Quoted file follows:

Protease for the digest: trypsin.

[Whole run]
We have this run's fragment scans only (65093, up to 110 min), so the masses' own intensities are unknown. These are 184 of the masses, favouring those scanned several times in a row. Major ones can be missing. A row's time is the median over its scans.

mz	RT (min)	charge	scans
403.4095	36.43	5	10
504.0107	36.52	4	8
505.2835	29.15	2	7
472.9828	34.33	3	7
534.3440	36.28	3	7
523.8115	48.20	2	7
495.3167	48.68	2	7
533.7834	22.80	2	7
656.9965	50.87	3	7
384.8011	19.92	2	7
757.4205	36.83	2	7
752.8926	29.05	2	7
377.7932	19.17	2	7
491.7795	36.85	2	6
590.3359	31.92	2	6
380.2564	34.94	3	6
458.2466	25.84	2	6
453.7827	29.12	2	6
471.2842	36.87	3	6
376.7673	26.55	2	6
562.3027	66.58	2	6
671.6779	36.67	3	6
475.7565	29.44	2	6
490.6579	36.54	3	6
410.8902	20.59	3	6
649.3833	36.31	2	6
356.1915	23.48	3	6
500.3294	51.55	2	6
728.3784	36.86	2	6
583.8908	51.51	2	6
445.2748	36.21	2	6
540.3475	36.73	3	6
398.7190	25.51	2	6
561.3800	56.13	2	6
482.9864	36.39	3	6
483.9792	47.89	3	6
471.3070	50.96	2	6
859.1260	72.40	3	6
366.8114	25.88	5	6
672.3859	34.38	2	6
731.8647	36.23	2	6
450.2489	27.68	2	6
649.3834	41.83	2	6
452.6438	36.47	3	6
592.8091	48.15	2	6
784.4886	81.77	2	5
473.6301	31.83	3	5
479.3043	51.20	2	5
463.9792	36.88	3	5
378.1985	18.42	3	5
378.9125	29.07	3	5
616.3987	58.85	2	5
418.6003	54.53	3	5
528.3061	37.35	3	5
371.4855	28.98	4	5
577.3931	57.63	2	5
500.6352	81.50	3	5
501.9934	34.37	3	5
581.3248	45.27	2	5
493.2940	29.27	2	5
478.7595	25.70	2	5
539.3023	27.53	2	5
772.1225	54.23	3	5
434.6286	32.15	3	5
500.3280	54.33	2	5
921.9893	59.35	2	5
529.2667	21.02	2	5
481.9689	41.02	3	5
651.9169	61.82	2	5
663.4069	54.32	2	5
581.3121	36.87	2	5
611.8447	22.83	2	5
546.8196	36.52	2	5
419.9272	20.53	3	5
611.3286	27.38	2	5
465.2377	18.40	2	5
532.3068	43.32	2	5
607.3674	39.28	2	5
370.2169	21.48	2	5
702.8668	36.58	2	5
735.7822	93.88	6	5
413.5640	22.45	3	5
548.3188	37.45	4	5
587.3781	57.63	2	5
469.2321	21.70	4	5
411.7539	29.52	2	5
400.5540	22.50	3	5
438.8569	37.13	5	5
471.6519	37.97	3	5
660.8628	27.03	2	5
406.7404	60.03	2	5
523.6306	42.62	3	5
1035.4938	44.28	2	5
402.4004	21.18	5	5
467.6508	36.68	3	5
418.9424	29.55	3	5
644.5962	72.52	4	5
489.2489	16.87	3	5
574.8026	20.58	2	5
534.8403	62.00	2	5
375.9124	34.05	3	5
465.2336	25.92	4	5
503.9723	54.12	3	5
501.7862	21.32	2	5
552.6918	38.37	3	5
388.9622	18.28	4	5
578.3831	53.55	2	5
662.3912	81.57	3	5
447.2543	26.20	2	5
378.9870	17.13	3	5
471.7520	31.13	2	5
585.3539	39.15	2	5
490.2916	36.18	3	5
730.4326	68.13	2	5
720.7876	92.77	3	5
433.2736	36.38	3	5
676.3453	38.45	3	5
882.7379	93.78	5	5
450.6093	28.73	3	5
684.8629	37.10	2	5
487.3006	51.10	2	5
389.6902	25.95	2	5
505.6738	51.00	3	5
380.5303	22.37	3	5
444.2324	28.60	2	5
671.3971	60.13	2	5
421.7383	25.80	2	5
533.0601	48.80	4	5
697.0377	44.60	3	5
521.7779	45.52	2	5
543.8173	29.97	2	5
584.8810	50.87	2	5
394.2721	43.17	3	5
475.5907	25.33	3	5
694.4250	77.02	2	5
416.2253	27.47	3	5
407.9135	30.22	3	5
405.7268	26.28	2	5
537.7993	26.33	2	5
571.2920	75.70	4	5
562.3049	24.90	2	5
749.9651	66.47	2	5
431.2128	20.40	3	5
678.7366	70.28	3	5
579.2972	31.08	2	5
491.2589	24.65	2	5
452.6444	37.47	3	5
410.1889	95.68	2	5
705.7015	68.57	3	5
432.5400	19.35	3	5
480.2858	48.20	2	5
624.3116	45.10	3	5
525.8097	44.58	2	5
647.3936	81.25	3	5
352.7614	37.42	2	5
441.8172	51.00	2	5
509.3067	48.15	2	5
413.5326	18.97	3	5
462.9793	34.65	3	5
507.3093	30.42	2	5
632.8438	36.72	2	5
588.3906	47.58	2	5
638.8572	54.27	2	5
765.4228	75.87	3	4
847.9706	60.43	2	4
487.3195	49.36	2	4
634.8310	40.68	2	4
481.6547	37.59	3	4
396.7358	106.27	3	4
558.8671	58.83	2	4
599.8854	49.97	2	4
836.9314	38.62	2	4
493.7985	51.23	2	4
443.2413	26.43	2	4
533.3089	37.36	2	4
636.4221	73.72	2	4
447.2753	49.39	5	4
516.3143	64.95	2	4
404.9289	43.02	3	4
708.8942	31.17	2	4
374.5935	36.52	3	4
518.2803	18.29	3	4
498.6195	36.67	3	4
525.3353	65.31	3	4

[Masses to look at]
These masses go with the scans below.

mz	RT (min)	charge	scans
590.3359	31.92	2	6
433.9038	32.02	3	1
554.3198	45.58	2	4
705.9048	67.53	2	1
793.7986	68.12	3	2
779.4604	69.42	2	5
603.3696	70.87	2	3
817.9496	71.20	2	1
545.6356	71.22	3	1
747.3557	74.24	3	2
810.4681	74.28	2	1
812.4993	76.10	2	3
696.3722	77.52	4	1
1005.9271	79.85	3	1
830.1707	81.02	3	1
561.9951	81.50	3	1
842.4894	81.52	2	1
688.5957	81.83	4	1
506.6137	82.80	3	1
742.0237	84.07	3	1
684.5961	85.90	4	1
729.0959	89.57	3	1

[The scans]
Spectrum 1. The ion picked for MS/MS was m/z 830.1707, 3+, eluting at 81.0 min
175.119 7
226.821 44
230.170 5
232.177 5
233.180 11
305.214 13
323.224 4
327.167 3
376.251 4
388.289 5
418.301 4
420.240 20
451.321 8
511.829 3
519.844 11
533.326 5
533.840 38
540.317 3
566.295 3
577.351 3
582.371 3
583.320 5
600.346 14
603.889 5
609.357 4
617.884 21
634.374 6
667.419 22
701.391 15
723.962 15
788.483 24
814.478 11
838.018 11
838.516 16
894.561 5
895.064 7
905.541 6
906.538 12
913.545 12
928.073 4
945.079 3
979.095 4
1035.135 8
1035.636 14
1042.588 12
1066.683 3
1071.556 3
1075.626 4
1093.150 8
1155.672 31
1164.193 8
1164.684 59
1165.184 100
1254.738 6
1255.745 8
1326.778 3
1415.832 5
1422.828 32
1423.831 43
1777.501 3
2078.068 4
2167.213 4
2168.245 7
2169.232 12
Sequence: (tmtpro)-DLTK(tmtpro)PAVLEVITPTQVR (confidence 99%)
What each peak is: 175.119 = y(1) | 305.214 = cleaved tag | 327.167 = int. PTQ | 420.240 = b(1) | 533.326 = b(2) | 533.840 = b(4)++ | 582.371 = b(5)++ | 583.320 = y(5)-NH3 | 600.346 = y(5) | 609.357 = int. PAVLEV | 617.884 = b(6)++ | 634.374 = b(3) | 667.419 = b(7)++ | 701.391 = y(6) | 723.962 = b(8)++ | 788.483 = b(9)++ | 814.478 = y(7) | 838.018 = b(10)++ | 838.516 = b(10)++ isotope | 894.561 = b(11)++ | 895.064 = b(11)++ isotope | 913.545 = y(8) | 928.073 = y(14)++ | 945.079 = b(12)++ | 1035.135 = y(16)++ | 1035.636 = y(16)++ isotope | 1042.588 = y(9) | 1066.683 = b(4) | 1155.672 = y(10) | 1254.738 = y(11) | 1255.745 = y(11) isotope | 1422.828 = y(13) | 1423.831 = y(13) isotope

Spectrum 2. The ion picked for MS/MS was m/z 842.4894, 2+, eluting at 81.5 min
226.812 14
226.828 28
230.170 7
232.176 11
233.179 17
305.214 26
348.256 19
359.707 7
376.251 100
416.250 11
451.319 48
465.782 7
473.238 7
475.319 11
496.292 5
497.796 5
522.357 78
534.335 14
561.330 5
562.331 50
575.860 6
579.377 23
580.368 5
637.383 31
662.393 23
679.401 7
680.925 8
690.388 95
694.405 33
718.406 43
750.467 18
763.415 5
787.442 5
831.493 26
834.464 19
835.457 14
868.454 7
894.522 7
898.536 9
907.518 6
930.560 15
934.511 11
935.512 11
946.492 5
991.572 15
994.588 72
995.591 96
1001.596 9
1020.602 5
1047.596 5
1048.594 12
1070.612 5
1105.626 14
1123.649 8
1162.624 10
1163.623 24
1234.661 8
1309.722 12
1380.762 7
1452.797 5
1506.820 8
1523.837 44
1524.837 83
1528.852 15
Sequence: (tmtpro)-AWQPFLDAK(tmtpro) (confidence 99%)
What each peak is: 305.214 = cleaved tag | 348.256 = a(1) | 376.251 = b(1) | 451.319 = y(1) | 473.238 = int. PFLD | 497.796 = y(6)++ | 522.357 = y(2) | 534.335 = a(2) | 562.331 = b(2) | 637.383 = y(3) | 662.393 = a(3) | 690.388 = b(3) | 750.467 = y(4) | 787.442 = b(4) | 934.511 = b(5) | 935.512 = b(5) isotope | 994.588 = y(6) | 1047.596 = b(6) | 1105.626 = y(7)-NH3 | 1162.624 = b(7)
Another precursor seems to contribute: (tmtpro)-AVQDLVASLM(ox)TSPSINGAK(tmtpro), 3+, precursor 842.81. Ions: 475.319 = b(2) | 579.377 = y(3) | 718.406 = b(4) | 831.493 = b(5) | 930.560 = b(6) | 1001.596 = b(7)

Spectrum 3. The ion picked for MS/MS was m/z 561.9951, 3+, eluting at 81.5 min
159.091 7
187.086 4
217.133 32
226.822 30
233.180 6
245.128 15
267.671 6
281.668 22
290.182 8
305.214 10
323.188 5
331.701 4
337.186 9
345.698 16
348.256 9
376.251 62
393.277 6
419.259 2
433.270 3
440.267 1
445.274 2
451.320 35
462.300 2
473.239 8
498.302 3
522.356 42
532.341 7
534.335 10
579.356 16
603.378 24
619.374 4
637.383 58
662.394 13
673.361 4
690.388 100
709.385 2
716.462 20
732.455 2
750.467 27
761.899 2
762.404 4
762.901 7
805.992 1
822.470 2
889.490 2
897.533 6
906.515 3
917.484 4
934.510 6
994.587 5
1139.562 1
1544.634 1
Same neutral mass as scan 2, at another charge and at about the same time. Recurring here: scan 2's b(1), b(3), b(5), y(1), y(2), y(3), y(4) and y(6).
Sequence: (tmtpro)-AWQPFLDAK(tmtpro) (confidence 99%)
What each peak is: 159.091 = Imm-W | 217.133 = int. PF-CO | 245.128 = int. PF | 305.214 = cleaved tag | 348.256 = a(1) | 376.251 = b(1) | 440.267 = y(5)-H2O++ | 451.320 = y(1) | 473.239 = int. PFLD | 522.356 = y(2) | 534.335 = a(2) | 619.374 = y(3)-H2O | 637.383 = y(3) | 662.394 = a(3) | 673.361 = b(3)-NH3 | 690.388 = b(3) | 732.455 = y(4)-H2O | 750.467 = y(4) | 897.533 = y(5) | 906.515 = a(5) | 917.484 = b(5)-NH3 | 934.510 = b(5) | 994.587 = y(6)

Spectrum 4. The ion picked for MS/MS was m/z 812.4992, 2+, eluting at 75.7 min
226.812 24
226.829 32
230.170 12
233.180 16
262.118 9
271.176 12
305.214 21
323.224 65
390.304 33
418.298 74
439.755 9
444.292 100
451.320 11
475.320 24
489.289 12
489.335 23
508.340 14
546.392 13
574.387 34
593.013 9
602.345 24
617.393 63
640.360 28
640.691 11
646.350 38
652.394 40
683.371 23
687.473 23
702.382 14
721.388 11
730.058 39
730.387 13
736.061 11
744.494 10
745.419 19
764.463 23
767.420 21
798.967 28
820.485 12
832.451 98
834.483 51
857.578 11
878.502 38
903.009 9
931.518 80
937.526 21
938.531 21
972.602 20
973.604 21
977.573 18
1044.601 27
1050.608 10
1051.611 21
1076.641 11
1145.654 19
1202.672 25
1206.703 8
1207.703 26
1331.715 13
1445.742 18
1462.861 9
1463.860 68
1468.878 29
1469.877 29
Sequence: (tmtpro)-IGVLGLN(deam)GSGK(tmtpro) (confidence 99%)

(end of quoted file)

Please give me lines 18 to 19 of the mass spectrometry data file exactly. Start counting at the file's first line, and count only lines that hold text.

491.7795	36.85	2	6
590.3359	31.92	2	6